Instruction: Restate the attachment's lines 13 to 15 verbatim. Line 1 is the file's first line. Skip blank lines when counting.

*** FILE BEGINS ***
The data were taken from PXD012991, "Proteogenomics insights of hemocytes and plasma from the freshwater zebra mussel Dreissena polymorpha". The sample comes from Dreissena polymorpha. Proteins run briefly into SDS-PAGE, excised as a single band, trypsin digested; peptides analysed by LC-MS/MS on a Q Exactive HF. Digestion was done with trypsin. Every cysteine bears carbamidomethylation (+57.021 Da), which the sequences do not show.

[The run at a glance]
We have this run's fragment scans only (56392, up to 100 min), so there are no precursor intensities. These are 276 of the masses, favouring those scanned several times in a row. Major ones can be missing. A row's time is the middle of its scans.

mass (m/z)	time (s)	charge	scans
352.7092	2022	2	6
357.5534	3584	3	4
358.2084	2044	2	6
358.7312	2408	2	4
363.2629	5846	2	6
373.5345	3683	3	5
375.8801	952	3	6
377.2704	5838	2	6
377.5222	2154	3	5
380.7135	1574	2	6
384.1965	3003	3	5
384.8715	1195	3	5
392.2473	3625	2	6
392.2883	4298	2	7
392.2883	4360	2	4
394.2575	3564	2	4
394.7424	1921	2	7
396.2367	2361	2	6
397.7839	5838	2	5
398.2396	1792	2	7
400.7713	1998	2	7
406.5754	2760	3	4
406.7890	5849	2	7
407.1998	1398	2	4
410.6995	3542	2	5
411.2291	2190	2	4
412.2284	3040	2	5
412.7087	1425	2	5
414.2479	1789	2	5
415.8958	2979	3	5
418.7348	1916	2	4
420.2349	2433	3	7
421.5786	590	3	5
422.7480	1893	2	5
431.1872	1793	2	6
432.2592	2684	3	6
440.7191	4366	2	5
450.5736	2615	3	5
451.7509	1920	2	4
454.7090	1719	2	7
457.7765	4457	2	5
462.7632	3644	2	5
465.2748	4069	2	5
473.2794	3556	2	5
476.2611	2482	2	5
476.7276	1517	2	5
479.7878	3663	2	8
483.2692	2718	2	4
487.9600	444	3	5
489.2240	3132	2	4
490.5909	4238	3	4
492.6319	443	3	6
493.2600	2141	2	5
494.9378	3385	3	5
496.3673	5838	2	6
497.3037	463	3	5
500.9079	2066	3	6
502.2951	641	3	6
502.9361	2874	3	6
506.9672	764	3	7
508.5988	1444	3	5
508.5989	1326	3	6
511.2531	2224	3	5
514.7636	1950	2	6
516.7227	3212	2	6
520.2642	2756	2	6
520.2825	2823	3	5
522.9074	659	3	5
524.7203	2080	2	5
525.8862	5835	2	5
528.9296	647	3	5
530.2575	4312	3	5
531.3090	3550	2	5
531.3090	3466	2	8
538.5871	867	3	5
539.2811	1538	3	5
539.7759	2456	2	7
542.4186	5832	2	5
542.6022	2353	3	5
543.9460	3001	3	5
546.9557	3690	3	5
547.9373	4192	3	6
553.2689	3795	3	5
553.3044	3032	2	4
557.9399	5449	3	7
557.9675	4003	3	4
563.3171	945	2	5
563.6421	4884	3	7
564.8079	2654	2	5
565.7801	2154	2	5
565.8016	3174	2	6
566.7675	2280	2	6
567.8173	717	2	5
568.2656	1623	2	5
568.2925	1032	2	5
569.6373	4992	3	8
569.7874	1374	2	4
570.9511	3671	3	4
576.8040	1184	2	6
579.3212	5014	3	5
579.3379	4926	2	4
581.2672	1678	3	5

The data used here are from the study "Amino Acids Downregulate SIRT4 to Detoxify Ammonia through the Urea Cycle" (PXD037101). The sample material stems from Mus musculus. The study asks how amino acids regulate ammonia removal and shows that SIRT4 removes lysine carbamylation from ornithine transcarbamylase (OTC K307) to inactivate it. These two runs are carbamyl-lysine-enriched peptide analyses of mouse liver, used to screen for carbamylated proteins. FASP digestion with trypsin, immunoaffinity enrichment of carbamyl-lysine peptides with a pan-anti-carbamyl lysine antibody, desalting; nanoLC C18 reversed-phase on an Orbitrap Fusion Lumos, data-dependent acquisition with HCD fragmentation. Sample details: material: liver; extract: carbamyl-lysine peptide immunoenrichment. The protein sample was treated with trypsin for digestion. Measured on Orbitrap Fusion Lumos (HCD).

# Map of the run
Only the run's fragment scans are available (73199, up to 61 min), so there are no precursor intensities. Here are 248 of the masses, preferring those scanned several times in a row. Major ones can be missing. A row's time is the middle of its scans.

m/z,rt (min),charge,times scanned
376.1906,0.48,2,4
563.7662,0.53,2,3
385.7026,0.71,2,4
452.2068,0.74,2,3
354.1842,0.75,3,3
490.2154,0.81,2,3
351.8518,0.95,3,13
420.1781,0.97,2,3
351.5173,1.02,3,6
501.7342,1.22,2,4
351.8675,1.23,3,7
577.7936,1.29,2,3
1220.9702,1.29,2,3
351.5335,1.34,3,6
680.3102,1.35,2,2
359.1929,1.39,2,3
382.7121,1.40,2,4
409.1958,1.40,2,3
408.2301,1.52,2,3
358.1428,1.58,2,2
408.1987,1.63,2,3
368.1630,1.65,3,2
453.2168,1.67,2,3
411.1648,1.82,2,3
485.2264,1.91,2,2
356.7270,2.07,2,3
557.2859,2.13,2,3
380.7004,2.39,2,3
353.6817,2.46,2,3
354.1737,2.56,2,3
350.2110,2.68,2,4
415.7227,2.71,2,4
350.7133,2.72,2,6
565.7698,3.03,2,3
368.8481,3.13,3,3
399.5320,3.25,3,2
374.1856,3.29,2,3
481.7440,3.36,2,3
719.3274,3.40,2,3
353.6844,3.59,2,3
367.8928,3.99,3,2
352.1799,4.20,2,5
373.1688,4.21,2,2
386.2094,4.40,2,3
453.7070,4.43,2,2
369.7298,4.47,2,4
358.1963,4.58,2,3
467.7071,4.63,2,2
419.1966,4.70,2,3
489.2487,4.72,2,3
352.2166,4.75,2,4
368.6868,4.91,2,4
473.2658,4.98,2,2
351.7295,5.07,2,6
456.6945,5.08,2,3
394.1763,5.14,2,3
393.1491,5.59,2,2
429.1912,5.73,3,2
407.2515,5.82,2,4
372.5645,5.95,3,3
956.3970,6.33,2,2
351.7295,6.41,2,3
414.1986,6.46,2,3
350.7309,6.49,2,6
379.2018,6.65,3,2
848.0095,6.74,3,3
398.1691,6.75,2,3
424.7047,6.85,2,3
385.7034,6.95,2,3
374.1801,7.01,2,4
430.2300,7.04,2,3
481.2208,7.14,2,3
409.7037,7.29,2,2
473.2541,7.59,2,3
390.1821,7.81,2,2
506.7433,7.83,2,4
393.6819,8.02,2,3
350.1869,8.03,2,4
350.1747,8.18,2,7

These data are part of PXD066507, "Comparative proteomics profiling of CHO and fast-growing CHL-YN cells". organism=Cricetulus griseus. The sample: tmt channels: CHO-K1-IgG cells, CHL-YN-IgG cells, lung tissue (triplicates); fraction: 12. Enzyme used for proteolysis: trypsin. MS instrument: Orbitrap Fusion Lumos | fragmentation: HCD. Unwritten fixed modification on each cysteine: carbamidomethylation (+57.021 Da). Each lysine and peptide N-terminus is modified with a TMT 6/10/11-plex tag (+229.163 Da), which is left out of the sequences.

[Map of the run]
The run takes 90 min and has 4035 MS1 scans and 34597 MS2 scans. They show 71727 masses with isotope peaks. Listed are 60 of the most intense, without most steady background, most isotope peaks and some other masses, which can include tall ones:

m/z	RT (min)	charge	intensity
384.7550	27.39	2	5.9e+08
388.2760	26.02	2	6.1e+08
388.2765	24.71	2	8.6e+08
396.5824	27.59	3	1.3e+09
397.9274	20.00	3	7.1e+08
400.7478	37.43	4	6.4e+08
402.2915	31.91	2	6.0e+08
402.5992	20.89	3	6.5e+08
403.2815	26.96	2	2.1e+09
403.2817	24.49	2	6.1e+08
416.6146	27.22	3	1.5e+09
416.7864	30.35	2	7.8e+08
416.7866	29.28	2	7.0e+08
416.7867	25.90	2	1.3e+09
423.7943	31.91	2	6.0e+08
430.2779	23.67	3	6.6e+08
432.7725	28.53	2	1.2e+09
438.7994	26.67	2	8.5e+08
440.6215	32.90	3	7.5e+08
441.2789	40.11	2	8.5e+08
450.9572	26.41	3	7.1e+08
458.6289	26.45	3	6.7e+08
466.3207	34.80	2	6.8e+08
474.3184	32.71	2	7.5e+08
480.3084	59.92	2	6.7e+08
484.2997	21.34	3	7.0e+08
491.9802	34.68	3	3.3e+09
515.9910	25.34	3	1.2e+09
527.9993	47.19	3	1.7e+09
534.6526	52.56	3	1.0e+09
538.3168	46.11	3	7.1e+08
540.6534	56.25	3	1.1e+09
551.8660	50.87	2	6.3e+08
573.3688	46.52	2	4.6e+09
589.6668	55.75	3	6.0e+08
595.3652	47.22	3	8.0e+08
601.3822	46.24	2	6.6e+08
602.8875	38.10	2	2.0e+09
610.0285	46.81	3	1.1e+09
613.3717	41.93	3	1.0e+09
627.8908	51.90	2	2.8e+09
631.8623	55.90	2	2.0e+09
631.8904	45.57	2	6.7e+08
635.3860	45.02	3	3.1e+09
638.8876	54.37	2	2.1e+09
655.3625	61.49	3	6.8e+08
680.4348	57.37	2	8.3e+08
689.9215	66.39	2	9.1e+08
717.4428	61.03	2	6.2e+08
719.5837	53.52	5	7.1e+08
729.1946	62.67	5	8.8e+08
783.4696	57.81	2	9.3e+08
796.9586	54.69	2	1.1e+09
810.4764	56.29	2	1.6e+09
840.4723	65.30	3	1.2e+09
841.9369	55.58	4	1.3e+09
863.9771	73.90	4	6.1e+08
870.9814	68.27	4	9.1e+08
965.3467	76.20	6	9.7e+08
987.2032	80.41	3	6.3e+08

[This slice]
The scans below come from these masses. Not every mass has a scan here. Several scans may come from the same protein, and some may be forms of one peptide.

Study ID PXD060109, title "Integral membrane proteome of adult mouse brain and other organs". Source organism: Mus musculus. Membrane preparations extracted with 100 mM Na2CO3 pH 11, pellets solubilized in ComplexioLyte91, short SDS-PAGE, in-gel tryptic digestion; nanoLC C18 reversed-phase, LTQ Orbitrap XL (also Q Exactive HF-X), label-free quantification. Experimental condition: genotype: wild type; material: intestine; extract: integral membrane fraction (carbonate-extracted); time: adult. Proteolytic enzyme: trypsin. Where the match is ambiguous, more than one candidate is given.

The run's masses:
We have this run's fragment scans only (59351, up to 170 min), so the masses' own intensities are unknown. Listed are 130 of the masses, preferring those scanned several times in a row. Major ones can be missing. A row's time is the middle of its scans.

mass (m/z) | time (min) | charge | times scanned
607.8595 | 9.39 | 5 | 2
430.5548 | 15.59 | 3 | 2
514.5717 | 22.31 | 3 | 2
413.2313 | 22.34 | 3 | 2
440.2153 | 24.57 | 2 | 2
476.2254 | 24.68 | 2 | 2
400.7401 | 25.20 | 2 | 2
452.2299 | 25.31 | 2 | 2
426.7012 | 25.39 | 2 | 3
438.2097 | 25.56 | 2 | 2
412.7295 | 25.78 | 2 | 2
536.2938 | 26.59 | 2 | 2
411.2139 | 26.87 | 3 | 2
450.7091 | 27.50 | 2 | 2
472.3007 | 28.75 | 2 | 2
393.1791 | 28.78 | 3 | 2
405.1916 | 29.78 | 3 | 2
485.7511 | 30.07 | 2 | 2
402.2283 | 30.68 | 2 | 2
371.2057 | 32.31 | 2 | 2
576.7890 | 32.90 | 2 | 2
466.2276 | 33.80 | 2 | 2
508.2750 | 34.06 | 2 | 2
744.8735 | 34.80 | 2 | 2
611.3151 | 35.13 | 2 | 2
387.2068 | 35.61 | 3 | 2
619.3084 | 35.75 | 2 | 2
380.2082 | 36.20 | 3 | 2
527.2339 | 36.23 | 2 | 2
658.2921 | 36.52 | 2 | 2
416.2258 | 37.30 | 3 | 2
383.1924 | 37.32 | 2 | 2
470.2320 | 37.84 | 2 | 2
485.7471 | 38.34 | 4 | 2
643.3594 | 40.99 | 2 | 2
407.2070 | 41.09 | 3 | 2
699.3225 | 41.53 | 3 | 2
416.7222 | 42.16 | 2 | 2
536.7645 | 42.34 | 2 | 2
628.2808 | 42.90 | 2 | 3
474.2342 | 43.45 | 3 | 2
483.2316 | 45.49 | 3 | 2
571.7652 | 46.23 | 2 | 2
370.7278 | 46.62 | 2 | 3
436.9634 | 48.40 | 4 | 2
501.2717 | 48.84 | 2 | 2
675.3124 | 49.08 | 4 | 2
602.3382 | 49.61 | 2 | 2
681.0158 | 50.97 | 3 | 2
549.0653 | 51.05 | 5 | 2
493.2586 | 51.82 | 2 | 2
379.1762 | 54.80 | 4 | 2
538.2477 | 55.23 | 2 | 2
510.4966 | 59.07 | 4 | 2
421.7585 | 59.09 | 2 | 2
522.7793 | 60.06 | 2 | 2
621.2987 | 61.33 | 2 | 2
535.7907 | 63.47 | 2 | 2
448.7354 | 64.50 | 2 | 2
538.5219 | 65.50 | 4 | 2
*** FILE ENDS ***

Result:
377.5222	2154	3	5
380.7135	1574	2	6
384.1965	3003	3	5